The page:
“Ah, the good old 5-3-5. How ya doin’ Hank, old buddy?” said a familiar voice. It belonged to a man in a 20th-century military uniform, American, with an eagle on the arm. It was Dave Simmons, who had died in an airplane over France.

“Been better, Dave,” said Hank. Dave had been his cube neighbor for twenty short years till he got promoted and moved upstairs. He had Hess’s job of Act Closer for the Department of Telephone Pole Lightning Strikes. It was a big gig, or so Dave said. Hank didn’t see what the fuss was about wooden poles and funny black ropes.

“Come on, let’s get out of here, it’ll be like old times.”

“I can’t, I’m behind as it is...” said Hank feebly.

“Ah come on, so you’ll stamp a little faster. The kids could use the break, right?” That made Hank feel even more miserable. He got out of his groaning chair and peaked above the cubicle. Hess was across the room with his back to them. Dave grinned and slapped him on the back. He practically dragged Hank down the thumping rows of cubes to the far wall.

“Heya sweet cheeks,” he said to Veronica, who was chomping on nine-year old gum. She glared at him over the top of a pair of shattered glasses. Veronica had been hit by a car. Hank had once asked her how exactly a car moved without horses or oxen. She gave him the same look she was giving Dave now.

“No, Dave.”

“Ah, don’t be like that, doll. We just need to zip upstairs real quick. I won’t tell anyone it was you, honest.” She narrowed her eyes at Hank, but relented upon seeing Dave’s pitiful face.

“You better not, buddy. If I go down, I’ll take you with me.” Dave grinned broadly as she pressed a button on her desk.

“Thanks, doll. I owe ya one.” He pulled Hank through the elevator door that had just appeared.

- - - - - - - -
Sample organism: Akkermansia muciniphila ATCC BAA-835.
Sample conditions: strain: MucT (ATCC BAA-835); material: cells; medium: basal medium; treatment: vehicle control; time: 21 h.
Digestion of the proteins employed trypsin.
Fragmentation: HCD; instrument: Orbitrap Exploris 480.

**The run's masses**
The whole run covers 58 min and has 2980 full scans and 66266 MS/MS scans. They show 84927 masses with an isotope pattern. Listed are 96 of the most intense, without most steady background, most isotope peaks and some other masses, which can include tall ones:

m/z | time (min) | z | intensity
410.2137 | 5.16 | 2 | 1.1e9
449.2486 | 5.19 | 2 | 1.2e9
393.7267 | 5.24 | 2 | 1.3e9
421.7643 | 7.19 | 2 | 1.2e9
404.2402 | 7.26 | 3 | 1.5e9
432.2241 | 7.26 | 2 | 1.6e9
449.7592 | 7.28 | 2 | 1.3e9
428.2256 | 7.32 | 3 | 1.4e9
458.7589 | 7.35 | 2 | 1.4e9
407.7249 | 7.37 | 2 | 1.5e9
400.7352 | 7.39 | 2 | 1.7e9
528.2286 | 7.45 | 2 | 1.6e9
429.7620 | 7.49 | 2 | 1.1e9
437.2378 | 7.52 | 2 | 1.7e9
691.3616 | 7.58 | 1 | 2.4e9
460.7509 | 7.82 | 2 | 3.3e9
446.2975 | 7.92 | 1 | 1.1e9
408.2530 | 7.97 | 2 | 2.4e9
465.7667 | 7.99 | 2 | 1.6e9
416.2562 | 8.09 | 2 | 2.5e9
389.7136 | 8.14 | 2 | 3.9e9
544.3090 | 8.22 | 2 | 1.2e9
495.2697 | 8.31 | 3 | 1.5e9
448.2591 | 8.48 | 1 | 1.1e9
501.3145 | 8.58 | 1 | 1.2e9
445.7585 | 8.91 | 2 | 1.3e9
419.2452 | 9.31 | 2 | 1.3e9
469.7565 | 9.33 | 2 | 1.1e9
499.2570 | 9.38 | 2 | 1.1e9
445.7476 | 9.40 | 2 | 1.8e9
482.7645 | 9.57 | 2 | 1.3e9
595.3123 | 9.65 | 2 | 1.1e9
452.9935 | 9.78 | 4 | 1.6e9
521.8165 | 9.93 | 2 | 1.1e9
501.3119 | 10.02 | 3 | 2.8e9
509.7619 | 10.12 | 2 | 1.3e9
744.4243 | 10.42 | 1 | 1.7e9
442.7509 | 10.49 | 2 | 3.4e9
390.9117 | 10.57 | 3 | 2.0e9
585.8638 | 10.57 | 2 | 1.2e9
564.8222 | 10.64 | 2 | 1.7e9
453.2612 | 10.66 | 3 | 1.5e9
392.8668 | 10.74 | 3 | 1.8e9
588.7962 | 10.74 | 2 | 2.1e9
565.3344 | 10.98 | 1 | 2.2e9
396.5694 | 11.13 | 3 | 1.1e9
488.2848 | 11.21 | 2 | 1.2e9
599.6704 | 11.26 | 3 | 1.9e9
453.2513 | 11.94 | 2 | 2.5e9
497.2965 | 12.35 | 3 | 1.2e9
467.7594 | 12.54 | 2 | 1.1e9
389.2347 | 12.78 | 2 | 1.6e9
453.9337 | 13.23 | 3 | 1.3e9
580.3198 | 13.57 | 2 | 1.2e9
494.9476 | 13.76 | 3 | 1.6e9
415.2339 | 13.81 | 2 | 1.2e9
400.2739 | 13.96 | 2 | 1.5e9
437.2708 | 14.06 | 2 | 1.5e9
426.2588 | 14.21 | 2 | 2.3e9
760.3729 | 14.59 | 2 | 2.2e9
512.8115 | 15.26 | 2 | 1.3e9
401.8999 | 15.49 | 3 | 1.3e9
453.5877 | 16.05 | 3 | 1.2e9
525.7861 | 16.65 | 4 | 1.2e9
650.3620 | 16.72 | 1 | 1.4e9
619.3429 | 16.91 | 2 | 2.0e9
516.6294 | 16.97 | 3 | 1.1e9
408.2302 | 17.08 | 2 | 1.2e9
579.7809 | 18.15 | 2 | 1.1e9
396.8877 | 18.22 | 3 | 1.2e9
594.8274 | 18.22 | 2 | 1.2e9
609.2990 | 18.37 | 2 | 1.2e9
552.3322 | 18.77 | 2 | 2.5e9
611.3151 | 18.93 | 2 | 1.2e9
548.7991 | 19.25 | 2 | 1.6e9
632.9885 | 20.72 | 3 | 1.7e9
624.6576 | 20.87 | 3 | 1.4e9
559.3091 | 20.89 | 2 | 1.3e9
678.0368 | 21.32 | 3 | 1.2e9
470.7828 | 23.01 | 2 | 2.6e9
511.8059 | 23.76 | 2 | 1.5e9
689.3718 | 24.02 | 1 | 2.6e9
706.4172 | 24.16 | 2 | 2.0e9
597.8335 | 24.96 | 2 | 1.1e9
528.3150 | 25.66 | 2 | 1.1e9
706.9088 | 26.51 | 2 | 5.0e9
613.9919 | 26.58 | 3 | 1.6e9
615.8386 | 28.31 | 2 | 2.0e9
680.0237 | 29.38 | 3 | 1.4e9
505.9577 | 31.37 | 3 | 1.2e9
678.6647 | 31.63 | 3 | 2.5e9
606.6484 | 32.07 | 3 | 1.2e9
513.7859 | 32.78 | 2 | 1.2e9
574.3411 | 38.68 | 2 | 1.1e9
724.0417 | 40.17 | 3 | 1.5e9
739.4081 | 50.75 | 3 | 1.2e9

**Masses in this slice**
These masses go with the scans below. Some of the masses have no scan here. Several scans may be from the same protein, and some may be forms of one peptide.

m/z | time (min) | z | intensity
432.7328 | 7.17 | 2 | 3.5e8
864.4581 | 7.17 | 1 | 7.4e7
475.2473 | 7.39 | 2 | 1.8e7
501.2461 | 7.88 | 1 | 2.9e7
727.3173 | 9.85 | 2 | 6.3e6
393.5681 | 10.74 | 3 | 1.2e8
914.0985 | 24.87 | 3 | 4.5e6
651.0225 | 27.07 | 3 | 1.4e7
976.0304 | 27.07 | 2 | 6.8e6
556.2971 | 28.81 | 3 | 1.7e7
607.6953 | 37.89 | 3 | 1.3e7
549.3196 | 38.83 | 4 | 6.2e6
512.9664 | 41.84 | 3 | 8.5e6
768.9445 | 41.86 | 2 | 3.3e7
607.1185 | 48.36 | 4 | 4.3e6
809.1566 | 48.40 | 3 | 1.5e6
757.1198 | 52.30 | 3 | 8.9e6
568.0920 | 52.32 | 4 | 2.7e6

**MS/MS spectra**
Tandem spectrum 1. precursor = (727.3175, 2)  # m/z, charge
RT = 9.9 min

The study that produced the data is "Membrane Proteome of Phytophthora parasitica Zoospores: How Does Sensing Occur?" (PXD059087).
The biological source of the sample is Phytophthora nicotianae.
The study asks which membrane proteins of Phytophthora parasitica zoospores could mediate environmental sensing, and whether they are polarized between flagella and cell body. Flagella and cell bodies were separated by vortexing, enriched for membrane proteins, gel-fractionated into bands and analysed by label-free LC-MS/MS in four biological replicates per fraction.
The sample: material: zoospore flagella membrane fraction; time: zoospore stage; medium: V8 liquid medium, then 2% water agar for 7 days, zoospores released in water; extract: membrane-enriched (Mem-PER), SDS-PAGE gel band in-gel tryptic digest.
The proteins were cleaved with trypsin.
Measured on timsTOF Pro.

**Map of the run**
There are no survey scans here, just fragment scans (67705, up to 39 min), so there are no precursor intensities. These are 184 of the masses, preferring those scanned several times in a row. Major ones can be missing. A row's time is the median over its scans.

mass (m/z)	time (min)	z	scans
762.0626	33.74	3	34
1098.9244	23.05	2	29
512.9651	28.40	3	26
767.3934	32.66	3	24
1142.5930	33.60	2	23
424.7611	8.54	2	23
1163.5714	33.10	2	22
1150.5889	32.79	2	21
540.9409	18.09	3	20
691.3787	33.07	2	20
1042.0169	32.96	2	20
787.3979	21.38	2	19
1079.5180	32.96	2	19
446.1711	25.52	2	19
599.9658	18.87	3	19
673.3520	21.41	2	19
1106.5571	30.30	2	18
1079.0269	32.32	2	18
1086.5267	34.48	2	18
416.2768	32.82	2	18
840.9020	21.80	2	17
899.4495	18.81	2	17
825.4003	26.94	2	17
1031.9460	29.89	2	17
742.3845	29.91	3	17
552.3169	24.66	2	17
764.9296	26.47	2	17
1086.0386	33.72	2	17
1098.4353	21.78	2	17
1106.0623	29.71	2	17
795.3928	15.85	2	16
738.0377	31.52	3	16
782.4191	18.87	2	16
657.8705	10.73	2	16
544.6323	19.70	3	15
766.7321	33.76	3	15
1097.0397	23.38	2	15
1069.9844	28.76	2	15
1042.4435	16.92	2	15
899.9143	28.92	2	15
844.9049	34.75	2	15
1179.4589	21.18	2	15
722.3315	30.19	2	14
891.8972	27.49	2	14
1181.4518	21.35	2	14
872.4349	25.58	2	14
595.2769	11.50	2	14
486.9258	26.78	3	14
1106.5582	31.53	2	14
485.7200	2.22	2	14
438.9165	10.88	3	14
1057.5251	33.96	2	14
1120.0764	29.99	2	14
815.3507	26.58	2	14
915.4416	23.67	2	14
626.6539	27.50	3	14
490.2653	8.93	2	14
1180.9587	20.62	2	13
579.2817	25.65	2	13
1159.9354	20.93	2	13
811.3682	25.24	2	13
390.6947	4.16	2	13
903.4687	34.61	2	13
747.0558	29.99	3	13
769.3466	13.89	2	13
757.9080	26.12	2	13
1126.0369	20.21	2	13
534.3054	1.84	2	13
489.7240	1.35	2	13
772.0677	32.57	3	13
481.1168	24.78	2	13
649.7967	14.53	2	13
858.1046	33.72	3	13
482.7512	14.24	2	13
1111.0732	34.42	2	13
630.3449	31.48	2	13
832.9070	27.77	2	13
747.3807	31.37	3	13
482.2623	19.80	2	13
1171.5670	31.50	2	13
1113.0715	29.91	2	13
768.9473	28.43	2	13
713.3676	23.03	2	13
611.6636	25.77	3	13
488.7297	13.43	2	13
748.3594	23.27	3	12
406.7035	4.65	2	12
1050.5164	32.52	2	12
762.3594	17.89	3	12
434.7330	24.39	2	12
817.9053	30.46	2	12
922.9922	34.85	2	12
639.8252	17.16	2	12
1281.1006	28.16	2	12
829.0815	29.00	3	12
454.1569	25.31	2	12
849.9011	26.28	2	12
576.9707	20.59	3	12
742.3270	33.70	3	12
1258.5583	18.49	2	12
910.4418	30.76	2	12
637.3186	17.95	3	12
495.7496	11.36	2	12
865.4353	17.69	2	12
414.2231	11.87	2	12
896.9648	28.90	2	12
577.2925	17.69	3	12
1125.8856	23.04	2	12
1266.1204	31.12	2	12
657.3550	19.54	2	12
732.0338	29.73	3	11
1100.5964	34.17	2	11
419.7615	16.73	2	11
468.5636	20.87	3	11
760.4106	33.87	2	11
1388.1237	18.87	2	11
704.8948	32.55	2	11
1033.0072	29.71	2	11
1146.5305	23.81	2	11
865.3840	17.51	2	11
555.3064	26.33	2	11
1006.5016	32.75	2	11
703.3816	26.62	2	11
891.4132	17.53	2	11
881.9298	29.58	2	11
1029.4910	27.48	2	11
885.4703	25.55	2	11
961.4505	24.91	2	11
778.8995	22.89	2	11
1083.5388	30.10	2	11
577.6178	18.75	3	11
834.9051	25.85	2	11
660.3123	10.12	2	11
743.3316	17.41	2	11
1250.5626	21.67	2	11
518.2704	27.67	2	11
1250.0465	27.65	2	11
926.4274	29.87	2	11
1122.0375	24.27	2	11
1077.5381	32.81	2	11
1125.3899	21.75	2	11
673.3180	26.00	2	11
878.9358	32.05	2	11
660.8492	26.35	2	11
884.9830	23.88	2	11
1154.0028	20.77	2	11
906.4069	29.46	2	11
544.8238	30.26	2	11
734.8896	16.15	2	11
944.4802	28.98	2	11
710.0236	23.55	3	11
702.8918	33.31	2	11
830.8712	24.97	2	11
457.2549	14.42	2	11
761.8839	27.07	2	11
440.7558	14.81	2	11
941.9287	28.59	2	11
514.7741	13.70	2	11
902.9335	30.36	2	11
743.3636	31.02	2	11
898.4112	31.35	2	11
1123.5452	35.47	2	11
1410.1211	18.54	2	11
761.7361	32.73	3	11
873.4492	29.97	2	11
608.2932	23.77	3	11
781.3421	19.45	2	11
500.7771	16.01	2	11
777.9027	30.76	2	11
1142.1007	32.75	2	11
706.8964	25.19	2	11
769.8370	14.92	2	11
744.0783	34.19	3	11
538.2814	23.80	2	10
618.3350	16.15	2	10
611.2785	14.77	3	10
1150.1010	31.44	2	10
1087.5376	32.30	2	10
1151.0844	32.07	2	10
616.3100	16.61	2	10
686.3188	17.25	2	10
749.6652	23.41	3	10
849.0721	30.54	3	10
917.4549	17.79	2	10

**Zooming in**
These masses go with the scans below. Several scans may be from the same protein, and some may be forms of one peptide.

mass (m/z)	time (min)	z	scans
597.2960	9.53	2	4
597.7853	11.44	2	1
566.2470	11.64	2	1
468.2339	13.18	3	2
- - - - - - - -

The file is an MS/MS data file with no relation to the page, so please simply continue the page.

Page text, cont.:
Hank had never been inside the elevator before. It was to be used by management only, since there wasn’t much need for anyone else to leave their floors. Above the door on the inside was a set of numbers embossed in gold that read 535.

“Where are we going?” he asked Dave, who seemed to be thinking it over.

“I don’t know. Some place swanky. Every floor I been to has been all gray and lifeless, you know what I mean?” Hank did know.

“How do you work it?” The walls were paneled in oak. The only thing that stood out was a large gold lever next to the door. Dave yanked it down and the numbers began to spin rapidly. Hank felt as if hands were pressing him down into the ground, then letting up without warning. The numbers now read 1123. Hank didn’t really know what that meant — orientation had included how to read and how to stamp and not much else.

The door slid open and Dave whistled. Inside was a golden spectacle. Hank had only seen gold inside the church while he was alive, and this view was overloading his immaterial brain. The ceiling was tiled in polished gold sheets. The red carpet had an intricate gold inlay that glimmered from the heatless torches that lit everything in a solemn, warm light. There were rows of desks built like kings’ chariots, extending to an infinite distance before them.

Dave strolled out gawking. Hank followed, looking at the people going about their work. They were all dressed oddly, in robes cut to look like Hess’s suit. The men wore ties.

“Look, that’s a Dominion, Zeke I think they call him. He’s the VP of Random Acts!”